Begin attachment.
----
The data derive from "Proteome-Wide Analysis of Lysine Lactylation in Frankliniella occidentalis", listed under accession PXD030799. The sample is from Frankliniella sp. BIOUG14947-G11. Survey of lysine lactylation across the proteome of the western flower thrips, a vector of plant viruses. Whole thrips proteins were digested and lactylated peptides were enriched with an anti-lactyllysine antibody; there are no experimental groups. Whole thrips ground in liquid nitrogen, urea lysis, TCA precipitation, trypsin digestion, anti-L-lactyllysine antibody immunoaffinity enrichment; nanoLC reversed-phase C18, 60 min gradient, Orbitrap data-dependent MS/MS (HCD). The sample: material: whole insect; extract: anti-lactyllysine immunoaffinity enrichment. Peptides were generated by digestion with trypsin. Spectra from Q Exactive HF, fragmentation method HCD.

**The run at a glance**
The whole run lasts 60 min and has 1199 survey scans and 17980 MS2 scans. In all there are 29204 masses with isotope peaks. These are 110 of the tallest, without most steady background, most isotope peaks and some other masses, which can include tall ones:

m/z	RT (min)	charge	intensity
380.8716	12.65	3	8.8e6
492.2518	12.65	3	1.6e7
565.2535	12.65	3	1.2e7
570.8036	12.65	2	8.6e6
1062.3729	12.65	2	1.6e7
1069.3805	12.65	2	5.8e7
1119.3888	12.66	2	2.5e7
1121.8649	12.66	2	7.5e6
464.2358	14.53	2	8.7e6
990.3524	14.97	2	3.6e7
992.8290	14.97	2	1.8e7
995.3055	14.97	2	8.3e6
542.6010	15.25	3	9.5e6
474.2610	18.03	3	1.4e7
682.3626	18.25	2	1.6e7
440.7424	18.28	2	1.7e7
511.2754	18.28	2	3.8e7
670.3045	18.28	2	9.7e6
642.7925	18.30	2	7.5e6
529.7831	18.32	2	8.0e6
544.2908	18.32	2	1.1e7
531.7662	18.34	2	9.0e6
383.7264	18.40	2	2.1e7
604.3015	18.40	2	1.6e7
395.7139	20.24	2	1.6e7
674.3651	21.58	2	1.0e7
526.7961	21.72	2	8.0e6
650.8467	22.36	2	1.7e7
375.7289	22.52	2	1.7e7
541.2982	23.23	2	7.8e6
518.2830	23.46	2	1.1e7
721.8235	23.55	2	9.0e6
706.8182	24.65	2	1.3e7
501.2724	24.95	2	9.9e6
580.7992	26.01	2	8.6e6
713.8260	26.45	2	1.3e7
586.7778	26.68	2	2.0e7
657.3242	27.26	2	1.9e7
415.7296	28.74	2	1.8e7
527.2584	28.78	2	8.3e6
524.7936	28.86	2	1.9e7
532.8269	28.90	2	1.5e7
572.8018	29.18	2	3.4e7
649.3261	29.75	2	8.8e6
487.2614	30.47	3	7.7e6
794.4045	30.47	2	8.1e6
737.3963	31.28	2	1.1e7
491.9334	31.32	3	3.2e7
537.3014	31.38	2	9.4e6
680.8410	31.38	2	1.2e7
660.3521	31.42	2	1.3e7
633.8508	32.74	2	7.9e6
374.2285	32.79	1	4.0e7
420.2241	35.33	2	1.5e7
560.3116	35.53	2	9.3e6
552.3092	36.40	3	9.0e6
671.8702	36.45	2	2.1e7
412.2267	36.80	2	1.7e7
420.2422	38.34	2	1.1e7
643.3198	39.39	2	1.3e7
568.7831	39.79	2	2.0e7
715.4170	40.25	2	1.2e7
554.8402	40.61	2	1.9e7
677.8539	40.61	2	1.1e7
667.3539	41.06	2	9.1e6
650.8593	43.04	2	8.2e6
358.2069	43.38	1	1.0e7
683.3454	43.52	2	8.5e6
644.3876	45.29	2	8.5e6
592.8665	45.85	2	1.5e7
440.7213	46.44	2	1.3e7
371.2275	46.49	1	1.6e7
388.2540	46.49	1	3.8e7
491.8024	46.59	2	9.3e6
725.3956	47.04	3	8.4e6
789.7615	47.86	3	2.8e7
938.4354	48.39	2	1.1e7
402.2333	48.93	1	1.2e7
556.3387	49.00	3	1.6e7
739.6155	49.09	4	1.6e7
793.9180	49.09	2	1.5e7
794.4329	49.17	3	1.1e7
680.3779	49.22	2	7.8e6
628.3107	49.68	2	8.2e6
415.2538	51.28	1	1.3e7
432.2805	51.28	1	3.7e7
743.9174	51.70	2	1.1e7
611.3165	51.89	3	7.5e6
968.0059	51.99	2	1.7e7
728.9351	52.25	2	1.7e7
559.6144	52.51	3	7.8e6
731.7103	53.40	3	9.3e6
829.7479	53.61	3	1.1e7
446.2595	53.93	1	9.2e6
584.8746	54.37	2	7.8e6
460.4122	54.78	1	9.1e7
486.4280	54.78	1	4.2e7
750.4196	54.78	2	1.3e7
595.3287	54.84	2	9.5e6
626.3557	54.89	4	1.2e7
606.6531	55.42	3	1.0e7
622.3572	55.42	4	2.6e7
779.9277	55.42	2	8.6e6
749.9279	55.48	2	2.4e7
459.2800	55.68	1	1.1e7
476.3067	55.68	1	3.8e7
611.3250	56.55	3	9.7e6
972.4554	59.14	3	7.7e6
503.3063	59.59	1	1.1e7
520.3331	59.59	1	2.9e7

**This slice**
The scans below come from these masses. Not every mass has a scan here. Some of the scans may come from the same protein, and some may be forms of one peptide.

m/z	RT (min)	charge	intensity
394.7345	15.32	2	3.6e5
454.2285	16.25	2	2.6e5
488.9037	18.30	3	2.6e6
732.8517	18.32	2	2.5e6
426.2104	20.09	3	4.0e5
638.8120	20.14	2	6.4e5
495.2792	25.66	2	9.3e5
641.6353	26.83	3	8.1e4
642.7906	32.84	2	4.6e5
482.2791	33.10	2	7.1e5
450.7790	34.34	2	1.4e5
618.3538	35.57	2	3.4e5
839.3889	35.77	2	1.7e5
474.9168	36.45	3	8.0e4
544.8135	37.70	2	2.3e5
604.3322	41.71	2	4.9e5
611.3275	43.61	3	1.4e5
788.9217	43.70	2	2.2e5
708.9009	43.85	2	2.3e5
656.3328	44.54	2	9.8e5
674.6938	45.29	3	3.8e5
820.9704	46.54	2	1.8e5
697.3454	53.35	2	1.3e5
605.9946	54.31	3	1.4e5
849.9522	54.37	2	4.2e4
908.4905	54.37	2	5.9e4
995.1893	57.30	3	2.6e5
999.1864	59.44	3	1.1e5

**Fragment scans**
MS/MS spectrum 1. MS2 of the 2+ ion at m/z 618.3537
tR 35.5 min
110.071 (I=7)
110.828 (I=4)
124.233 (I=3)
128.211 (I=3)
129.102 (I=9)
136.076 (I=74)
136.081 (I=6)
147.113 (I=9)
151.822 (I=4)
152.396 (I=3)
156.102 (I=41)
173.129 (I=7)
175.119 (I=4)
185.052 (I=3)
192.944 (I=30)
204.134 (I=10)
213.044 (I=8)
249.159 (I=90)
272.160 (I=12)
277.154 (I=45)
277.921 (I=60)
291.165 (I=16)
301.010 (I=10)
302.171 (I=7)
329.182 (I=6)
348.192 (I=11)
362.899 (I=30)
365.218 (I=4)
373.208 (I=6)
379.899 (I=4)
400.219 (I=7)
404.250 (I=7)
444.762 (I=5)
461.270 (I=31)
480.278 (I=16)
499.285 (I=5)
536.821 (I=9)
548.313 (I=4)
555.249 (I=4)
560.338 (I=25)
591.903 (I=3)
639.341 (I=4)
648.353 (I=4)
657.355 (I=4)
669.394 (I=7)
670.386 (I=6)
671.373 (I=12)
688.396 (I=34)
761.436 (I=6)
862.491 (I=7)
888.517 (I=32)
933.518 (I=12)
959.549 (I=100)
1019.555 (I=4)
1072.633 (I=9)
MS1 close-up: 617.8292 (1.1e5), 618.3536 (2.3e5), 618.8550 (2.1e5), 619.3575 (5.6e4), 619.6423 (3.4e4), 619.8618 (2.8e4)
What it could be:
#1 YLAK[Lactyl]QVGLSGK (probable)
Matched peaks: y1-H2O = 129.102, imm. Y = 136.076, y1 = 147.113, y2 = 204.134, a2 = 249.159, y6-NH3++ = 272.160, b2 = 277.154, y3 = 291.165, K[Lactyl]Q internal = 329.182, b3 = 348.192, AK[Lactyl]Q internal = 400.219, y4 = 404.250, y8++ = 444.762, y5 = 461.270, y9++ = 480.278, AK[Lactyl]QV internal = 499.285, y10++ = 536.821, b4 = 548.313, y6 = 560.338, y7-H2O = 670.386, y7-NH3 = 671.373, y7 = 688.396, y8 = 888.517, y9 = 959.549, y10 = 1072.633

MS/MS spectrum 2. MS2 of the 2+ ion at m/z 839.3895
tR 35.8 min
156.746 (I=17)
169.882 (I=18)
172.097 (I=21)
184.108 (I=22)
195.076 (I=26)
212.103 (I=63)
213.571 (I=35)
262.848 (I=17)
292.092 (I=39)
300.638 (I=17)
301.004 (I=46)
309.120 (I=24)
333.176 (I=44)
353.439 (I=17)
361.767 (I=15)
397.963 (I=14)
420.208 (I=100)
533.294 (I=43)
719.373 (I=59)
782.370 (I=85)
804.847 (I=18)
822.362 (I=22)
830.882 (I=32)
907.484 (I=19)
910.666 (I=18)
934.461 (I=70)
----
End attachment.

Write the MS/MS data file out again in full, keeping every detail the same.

The data derive from "Proteome-Wide Analysis of Lysine Lactylation in Frankliniella occidentalis", listed under accession PXD030799. The sample is from Frankliniella sp. BIOUG14947-G11. Survey of lysine lactylation across the proteome of the western flower thrips, a vector of plant viruses. Whole thrips proteins were digested and lactylated peptides were enriched with an anti-lactyllysine antibody; there are no experimental groups. Whole thrips ground in liquid nitrogen, urea lysis, TCA precipitation, trypsin digestion, anti-L-lactyllysine antibody immunoaffinity enrichment; nanoLC reversed-phase C18, 60 min gradient, Orbitrap data-dependent MS/MS (HCD). The sample: material: whole insect; extract: anti-lactyllysine immunoaffinity enrichment. Peptides were generated by digestion with trypsin. Spectra from Q Exactive HF, fragmentation method HCD.

**The run at a glance**
The whole run lasts 60 min and has 1199 survey scans and 17980 MS2 scans. In all there are 29204 masses with isotope peaks. These are 110 of the tallest, without most steady background, most isotope peaks and some other masses, which can include tall ones:

m/z	RT (min)	charge	intensity
380.8716	12.65	3	8.8e6
492.2518	12.65	3	1.6e7
565.2535	12.65	3	1.2e7
570.8036	12.65	2	8.6e6
1062.3729	12.65	2	1.6e7
1069.3805	12.65	2	5.8e7
1119.3888	12.66	2	2.5e7
1121.8649	12.66	2	7.5e6
464.2358	14.53	2	8.7e6
990.3524	14.97	2	3.6e7
992.8290	14.97	2	1.8e7
995.3055	14.97	2	8.3e6
542.6010	15.25	3	9.5e6
474.2610	18.03	3	1.4e7
682.3626	18.25	2	1.6e7
440.7424	18.28	2	1.7e7
511.2754	18.28	2	3.8e7
670.3045	18.28	2	9.7e6
642.7925	18.30	2	7.5e6
529.7831	18.32	2	8.0e6
544.2908	18.32	2	1.1e7
531.7662	18.34	2	9.0e6
383.7264	18.40	2	2.1e7
604.3015	18.40	2	1.6e7
395.7139	20.24	2	1.6e7
674.3651	21.58	2	1.0e7
526.7961	21.72	2	8.0e6
650.8467	22.36	2	1.7e7
375.7289	22.52	2	1.7e7
541.2982	23.23	2	7.8e6
518.2830	23.46	2	1.1e7
721.8235	23.55	2	9.0e6
706.8182	24.65	2	1.3e7
501.2724	24.95	2	9.9e6
580.7992	26.01	2	8.6e6
713.8260	26.45	2	1.3e7
586.7778	26.68	2	2.0e7
657.3242	27.26	2	1.9e7
415.7296	28.74	2	1.8e7
527.2584	28.78	2	8.3e6
524.7936	28.86	2	1.9e7
532.8269	28.90	2	1.5e7
572.8018	29.18	2	3.4e7
649.3261	29.75	2	8.8e6
487.2614	30.47	3	7.7e6
794.4045	30.47	2	8.1e6
737.3963	31.28	2	1.1e7
491.9334	31.32	3	3.2e7
537.3014	31.38	2	9.4e6
680.8410	31.38	2	1.2e7
660.3521	31.42	2	1.3e7
633.8508	32.74	2	7.9e6
374.2285	32.79	1	4.0e7
420.2241	35.33	2	1.5e7
560.3116	35.53	2	9.3e6
552.3092	36.40	3	9.0e6
671.8702	36.45	2	2.1e7
412.2267	36.80	2	1.7e7
420.2422	38.34	2	1.1e7
643.3198	39.39	2	1.3e7
568.7831	39.79	2	2.0e7
715.4170	40.25	2	1.2e7
554.8402	40.61	2	1.9e7
677.8539	40.61	2	1.1e7
667.3539	41.06	2	9.1e6
650.8593	43.04	2	8.2e6
358.2069	43.38	1	1.0e7
683.3454	43.52	2	8.5e6
644.3876	45.29	2	8.5e6
592.8665	45.85	2	1.5e7
440.7213	46.44	2	1.3e7
371.2275	46.49	1	1.6e7
388.2540	46.49	1	3.8e7
491.8024	46.59	2	9.3e6
725.3956	47.04	3	8.4e6
789.7615	47.86	3	2.8e7
938.4354	48.39	2	1.1e7
402.2333	48.93	1	1.2e7
556.3387	49.00	3	1.6e7
739.6155	49.09	4	1.6e7
793.9180	49.09	2	1.5e7
794.4329	49.17	3	1.1e7
680.3779	49.22	2	7.8e6
628.3107	49.68	2	8.2e6
415.2538	51.28	1	1.3e7
432.2805	51.28	1	3.7e7
743.9174	51.70	2	1.1e7
611.3165	51.89	3	7.5e6
968.0059	51.99	2	1.7e7
728.9351	52.25	2	1.7e7
559.6144	52.51	3	7.8e6
731.7103	53.40	3	9.3e6
829.7479	53.61	3	1.1e7
446.2595	53.93	1	9.2e6
584.8746	54.37	2	7.8e6
460.4122	54.78	1	9.1e7
486.4280	54.78	1	4.2e7
750.4196	54.78	2	1.3e7
595.3287	54.84	2	9.5e6
626.3557	54.89	4	1.2e7
606.6531	55.42	3	1.0e7
622.3572	55.42	4	2.6e7
779.9277	55.42	2	8.6e6
749.9279	55.48	2	2.4e7
459.2800	55.68	1	1.1e7
476.3067	55.68	1	3.8e7
611.3250	56.55	3	9.7e6
972.4554	59.14	3	7.7e6
503.3063	59.59	1	1.1e7
520.3331	59.59	1	2.9e7

**This slice**
The scans below come from these masses. Not every mass has a scan here. Some of the scans may come from the same protein, and some may be forms of one peptide.

m/z	RT (min)	charge	intensity
394.7345	15.32	2	3.6e5
454.2285	16.25	2	2.6e5
488.9037	18.30	3	2.6e6
732.8517	18.32	2	2.5e6
426.2104	20.09	3	4.0e5
638.8120	20.14	2	6.4e5
495.2792	25.66	2	9.3e5
641.6353	26.83	3	8.1e4
642.7906	32.84	2	4.6e5
482.2791	33.10	2	7.1e5
450.7790	34.34	2	1.4e5
618.3538	35.57	2	3.4e5
839.3889	35.77	2	1.7e5
474.9168	36.45	3	8.0e4
544.8135	37.70	2	2.3e5
604.3322	41.71	2	4.9e5
611.3275	43.61	3	1.4e5
788.9217	43.70	2	2.2e5
708.9009	43.85	2	2.3e5
656.3328	44.54	2	9.8e5
674.6938	45.29	3	3.8e5
820.9704	46.54	2	1.8e5
697.3454	53.35	2	1.3e5
605.9946	54.31	3	1.4e5
849.9522	54.37	2	4.2e4
908.4905	54.37	2	5.9e4
995.1893	57.30	3	2.6e5
999.1864	59.44	3	1.1e5

**Fragment scans**
MS/MS spectrum 1. MS2 of the 2+ ion at m/z 618.3537
tR 35.5 min
110.071 (I=7)
110.828 (I=4)
124.233 (I=3)
128.211 (I=3)
129.102 (I=9)
136.076 (I=74)
136.081 (I=6)
147.113 (I=9)
151.822 (I=4)
152.396 (I=3)
156.102 (I=41)
173.129 (I=7)
175.119 (I=4)
185.052 (I=3)
192.944 (I=30)
204.134 (I=10)
213.044 (I=8)
249.159 (I=90)
272.160 (I=12)
277.154 (I=45)
277.921 (I=60)
291.165 (I=16)
301.010 (I=10)
302.171 (I=7)
329.182 (I=6)
348.192 (I=11)
362.899 (I=30)
365.218 (I=4)
373.208 (I=6)
379.899 (I=4)
400.219 (I=7)
404.250 (I=7)
444.762 (I=5)
461.270 (I=31)
480.278 (I=16)
499.285 (I=5)
536.821 (I=9)
548.313 (I=4)
555.249 (I=4)
560.338 (I=25)
591.903 (I=3)
639.341 (I=4)
648.353 (I=4)
657.355 (I=4)
669.394 (I=7)
670.386 (I=6)
671.373 (I=12)
688.396 (I=34)
761.436 (I=6)
862.491 (I=7)
888.517 (I=32)
933.518 (I=12)
959.549 (I=100)
1019.555 (I=4)
1072.633 (I=9)
MS1 close-up: 617.8292 (1.1e5), 618.3536 (2.3e5), 618.8550 (2.1e5), 619.3575 (5.6e4), 619.6423 (3.4e4), 619.8618 (2.8e4)
What it could be:
#1 YLAK[Lactyl]QVGLSGK (probable)
Matched peaks: y1-H2O = 129.102, imm. Y = 136.076, y1 = 147.113, y2 = 204.134, a2 = 249.159, y6-NH3++ = 272.160, b2 = 277.154, y3 = 291.165, K[Lactyl]Q internal = 329.182, b3 = 348.192, AK[Lactyl]Q internal = 400.219, y4 = 404.250, y8++ = 444.762, y5 = 461.270, y9++ = 480.278, AK[Lactyl]QV internal = 499.285, y10++ = 536.821, b4 = 548.313, y6 = 560.338, y7-H2O = 670.386, y7-NH3 = 671.373, y7 = 688.396, y8 = 888.517, y9 = 959.549, y10 = 1072.633

MS/MS spectrum 2. MS2 of the 2+ ion at m/z 839.3895
tR 35.8 min
156.746 (I=17)
169.882 (I=18)
172.097 (I=21)
184.108 (I=22)
195.076 (I=26)
212.103 (I=63)
213.571 (I=35)
262.848 (I=17)
292.092 (I=39)
300.638 (I=17)
301.004 (I=46)
309.120 (I=24)
333.176 (I=44)
353.439 (I=17)
361.767 (I=15)
397.963 (I=14)
420.208 (I=100)
533.294 (I=43)
719.373 (I=59)
782.370 (I=85)
804.847 (I=18)
822.362 (I=22)
830.882 (I=32)
907.484 (I=19)
910.666 (I=18)
934.461 (I=70)